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Moving Past White Discomfort with Black Lives Matter

by Danielle Ellis on 2020-06-16T09:42:09-07:00 in Diversity, Book List | Comments

As a white person, sometimes it can feel awkward, uncomfortable, or taboo to talk about race. With the protests for Black Lives Matter going on around the world, including in our own Jackson County, it can feel even more precarious. I know I have shied away from the topic myself at times because I was worried about how to talk about race “the right way,” or been hesitant to bring it up with family or those I care about. What if I say the wrong thing? What if I’m called racist? It would be better to say nothing than to embarrass myself, right? And do I really need to call out that racist comment when it was only meant to be a joke?

Today I want to challenge this idea, and focus more in depth on those questions. What actually happens if you do accidentally say the wrong thing? You might be corrected, you might be ignored, or worst case, someone might laugh. All these outcomes might lead to a bit of embarrassment, but is that any worse than when you made an innocent mistake in any other setting? I know personally I was far more embarrassed the time I confidently gave the wrong answer to a question in a meeting than when I had good intentions but used the wrong term in a conversation about race and someone corrected me. We get embarrassed when we make mistakes, but it passes, and we can choose to learn from the experience.

What about if you’re called racist? What are the consequences? The answer to this question is mostly the same: embarrassment, and hopefully a lesson. Nobody likes being called racist, but it isn’t a death sentence or even necessarily a moral judgment about your character. Instead, it is a critique of your actions. We can deflect or deny the allegations, or we can use it as an opportunity to learn from our mistakes.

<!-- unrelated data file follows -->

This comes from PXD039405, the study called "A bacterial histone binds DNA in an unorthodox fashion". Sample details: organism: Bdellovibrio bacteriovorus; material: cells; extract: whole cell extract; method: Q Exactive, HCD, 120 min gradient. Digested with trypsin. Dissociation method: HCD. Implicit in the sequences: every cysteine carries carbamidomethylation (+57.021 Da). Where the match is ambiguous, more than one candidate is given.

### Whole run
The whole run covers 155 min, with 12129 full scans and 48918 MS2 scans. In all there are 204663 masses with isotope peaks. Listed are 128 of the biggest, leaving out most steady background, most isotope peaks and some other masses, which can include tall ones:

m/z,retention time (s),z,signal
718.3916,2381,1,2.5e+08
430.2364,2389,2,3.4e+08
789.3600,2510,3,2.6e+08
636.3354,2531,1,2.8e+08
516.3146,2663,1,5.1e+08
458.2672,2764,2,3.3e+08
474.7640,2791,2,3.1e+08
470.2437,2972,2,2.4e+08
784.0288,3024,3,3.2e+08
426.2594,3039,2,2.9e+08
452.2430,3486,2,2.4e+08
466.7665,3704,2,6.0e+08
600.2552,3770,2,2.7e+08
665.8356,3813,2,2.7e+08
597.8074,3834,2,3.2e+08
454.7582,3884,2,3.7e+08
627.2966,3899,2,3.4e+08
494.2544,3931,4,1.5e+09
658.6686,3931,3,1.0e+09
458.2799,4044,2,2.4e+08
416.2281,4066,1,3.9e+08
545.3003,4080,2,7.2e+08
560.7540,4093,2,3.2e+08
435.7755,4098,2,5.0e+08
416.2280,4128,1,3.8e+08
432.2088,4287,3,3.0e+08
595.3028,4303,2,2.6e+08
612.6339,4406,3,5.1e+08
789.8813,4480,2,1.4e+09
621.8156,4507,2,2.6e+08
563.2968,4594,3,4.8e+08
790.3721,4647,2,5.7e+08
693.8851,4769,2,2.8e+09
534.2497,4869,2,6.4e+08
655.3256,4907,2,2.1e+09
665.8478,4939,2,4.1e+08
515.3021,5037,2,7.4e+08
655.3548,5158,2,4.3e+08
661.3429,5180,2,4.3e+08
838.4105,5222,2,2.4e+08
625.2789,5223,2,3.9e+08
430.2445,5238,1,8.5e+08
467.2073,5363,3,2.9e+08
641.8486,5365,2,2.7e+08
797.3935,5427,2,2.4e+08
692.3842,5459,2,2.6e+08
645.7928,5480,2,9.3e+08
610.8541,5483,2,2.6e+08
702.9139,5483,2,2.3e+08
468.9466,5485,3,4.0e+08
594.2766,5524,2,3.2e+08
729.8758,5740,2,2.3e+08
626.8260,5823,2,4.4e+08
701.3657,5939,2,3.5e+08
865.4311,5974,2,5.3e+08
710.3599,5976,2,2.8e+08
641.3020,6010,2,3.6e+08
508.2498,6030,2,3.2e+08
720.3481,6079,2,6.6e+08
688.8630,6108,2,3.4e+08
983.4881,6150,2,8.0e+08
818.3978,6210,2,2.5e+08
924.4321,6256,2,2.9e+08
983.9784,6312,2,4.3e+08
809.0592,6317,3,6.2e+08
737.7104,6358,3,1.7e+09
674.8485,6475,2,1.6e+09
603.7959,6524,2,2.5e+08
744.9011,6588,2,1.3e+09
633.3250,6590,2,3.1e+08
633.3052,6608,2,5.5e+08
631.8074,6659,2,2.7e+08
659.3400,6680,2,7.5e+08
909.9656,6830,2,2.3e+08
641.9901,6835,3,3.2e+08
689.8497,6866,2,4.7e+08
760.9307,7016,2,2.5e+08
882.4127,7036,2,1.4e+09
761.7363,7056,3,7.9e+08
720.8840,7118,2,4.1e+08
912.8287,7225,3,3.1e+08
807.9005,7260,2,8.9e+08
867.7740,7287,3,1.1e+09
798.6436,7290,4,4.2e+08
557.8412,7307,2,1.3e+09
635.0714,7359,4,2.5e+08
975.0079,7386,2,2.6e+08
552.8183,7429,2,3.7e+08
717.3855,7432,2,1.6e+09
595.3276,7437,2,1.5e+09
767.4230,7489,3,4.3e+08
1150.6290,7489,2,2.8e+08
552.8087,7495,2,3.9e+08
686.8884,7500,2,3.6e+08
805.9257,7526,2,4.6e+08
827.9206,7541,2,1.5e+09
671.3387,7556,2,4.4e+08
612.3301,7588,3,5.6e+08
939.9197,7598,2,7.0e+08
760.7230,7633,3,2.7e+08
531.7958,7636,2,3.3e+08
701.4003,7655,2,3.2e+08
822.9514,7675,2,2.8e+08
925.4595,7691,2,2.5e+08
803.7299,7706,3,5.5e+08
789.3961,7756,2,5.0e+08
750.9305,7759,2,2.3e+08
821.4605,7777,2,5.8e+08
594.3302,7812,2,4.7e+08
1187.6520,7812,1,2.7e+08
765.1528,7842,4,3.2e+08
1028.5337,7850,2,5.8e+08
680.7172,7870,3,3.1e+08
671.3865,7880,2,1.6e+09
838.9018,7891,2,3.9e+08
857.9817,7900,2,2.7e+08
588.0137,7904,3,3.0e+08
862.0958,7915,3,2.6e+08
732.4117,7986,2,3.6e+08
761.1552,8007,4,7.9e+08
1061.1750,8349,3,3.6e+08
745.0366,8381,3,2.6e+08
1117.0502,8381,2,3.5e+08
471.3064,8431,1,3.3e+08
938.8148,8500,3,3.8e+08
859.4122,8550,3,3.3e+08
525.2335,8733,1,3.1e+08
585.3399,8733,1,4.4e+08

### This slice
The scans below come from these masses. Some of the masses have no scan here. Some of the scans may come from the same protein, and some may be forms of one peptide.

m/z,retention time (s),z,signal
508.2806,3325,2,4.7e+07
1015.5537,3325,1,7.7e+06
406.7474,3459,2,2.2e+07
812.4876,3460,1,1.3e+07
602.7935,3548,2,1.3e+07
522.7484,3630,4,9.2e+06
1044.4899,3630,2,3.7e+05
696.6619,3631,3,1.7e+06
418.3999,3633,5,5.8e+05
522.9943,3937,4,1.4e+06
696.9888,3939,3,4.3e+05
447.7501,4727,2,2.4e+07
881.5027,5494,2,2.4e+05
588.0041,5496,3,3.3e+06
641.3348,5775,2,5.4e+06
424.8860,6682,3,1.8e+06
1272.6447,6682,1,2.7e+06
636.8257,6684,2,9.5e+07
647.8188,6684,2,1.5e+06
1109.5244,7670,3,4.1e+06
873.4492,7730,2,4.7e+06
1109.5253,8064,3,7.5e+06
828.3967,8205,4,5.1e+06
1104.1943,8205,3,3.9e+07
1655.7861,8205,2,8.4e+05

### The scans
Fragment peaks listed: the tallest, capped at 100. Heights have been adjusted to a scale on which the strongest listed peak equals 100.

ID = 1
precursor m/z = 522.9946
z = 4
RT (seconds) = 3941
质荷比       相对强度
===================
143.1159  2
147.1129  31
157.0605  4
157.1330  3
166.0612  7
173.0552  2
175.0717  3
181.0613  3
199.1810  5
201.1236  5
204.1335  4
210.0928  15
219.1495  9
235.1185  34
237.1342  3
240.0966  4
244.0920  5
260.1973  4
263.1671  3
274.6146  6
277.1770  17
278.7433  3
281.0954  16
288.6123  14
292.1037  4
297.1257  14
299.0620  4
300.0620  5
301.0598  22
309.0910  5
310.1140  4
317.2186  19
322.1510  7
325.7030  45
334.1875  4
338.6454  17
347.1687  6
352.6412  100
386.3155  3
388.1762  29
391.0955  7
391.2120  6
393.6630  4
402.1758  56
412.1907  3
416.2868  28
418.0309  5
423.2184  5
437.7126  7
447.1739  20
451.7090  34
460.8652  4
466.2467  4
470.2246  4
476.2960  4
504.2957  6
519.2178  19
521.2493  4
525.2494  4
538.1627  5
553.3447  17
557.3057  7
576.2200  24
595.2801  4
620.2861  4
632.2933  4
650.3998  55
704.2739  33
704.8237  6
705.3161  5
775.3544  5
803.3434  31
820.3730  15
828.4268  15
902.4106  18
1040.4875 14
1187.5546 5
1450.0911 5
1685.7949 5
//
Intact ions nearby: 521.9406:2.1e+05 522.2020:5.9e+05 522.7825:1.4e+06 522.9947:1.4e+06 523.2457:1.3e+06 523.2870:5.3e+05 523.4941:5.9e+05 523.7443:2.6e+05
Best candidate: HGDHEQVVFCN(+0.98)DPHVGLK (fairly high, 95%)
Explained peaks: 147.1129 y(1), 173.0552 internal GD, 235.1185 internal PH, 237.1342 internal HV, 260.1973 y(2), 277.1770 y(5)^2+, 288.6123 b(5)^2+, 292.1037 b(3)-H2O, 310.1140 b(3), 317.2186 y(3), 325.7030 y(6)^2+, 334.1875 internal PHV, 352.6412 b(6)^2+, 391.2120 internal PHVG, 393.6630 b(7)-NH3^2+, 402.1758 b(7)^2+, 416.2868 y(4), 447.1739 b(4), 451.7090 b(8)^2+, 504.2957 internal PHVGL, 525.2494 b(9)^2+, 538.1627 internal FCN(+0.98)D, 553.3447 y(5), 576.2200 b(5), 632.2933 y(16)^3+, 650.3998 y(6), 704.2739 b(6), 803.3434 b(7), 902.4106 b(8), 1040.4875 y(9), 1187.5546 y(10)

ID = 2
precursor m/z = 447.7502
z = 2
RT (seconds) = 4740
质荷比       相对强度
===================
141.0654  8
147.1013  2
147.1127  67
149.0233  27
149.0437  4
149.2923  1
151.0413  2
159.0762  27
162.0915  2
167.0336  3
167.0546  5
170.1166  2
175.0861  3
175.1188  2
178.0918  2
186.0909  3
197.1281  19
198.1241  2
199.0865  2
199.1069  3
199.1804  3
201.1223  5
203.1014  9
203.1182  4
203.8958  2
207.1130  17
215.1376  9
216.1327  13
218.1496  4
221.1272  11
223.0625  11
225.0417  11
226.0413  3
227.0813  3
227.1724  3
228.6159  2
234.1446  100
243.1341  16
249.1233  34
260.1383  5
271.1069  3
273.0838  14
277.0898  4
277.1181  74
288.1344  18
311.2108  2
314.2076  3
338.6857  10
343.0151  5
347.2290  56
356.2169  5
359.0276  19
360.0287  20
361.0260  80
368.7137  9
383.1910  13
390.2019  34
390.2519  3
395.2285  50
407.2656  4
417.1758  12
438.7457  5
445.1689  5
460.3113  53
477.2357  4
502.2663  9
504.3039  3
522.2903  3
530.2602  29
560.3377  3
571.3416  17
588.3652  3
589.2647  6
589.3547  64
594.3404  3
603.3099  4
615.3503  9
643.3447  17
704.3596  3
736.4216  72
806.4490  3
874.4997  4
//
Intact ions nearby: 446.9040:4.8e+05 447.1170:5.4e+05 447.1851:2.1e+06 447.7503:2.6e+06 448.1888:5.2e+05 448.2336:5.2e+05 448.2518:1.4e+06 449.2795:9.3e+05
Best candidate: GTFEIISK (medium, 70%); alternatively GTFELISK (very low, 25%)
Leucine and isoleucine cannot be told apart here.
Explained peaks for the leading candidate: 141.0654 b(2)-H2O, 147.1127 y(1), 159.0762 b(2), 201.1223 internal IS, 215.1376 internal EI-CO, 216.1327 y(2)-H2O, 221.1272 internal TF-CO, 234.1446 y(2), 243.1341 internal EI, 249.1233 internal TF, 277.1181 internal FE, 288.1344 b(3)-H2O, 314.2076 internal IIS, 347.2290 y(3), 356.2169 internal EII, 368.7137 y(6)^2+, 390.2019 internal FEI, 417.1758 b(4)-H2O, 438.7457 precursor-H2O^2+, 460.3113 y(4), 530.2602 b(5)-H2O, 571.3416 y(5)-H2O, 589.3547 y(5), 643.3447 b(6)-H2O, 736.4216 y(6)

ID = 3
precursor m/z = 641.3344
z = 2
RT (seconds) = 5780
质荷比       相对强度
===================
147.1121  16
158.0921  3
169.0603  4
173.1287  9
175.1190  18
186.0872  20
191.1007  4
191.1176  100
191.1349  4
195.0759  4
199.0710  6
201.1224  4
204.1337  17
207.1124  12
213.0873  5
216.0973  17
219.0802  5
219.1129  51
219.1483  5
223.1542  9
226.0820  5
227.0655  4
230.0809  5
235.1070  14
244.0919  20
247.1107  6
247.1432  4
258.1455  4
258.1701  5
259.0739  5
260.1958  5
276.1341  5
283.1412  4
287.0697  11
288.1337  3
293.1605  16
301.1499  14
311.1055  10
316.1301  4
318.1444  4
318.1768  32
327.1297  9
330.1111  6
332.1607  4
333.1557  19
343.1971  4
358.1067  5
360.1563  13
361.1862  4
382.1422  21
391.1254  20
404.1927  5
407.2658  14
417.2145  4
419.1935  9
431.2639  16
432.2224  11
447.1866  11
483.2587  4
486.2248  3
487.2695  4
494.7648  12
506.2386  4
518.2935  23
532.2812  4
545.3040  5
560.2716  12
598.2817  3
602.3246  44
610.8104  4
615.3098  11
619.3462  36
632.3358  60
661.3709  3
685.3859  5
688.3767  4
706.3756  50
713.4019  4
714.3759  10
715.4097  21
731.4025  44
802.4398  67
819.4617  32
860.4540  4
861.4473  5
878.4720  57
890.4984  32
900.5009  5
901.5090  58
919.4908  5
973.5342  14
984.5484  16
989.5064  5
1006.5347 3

And most importantly, should I as a white person call out that racist joke? The answer is simple: yes! Whether it’s a racist joke or a policy at work with outcomes that disproportionately target Black people as an example, whether it is a coworker or your parent, and whether you are uncomfortable or not, it is important to bring up. Black lives matter, and their fair treatment is certainly more important than our temporary discomfort. Combating the normalization of racism is crucial for equity, and we must use our privilege as those who are not oppressed to defend the rights of those that are. When we don’t vocalize our opposition to racism, we are leaving minorities to defend themselves from their own oppression. And if I am uncomfortable as a white person bringing up another person’s racist actions, I can only imagine how uncomfortable (and potentially unsafe) that must feel for the Black person defending themselves.

With the extremely delayed punishment for the murder of Ahmaud Arbery as well as the recent murders of George Floyd, Tony McDade, and Breonna Taylor at the hands of police that have led to protests on every continent in over five hundred cities, being open to talking about race and racism is even more important. Racism is ingrained in our institutions, and having the courage to stand up to it wherever we can is a huge step towards creating change. It may make us uncomfortable, but it is a crucial part of working towards a society that is equal for all people. It’s time to get comfortable with being uncomfortable, and push through that awkwardness to initiate those conversations anyway.

With that in mind, I wanted to end with some resources that might provide information about race and racism in America, as well as help people be more comfortable initiating these conversations. Check out this list here for recommendations on books about civil rights, racism, and talking about race as a white person.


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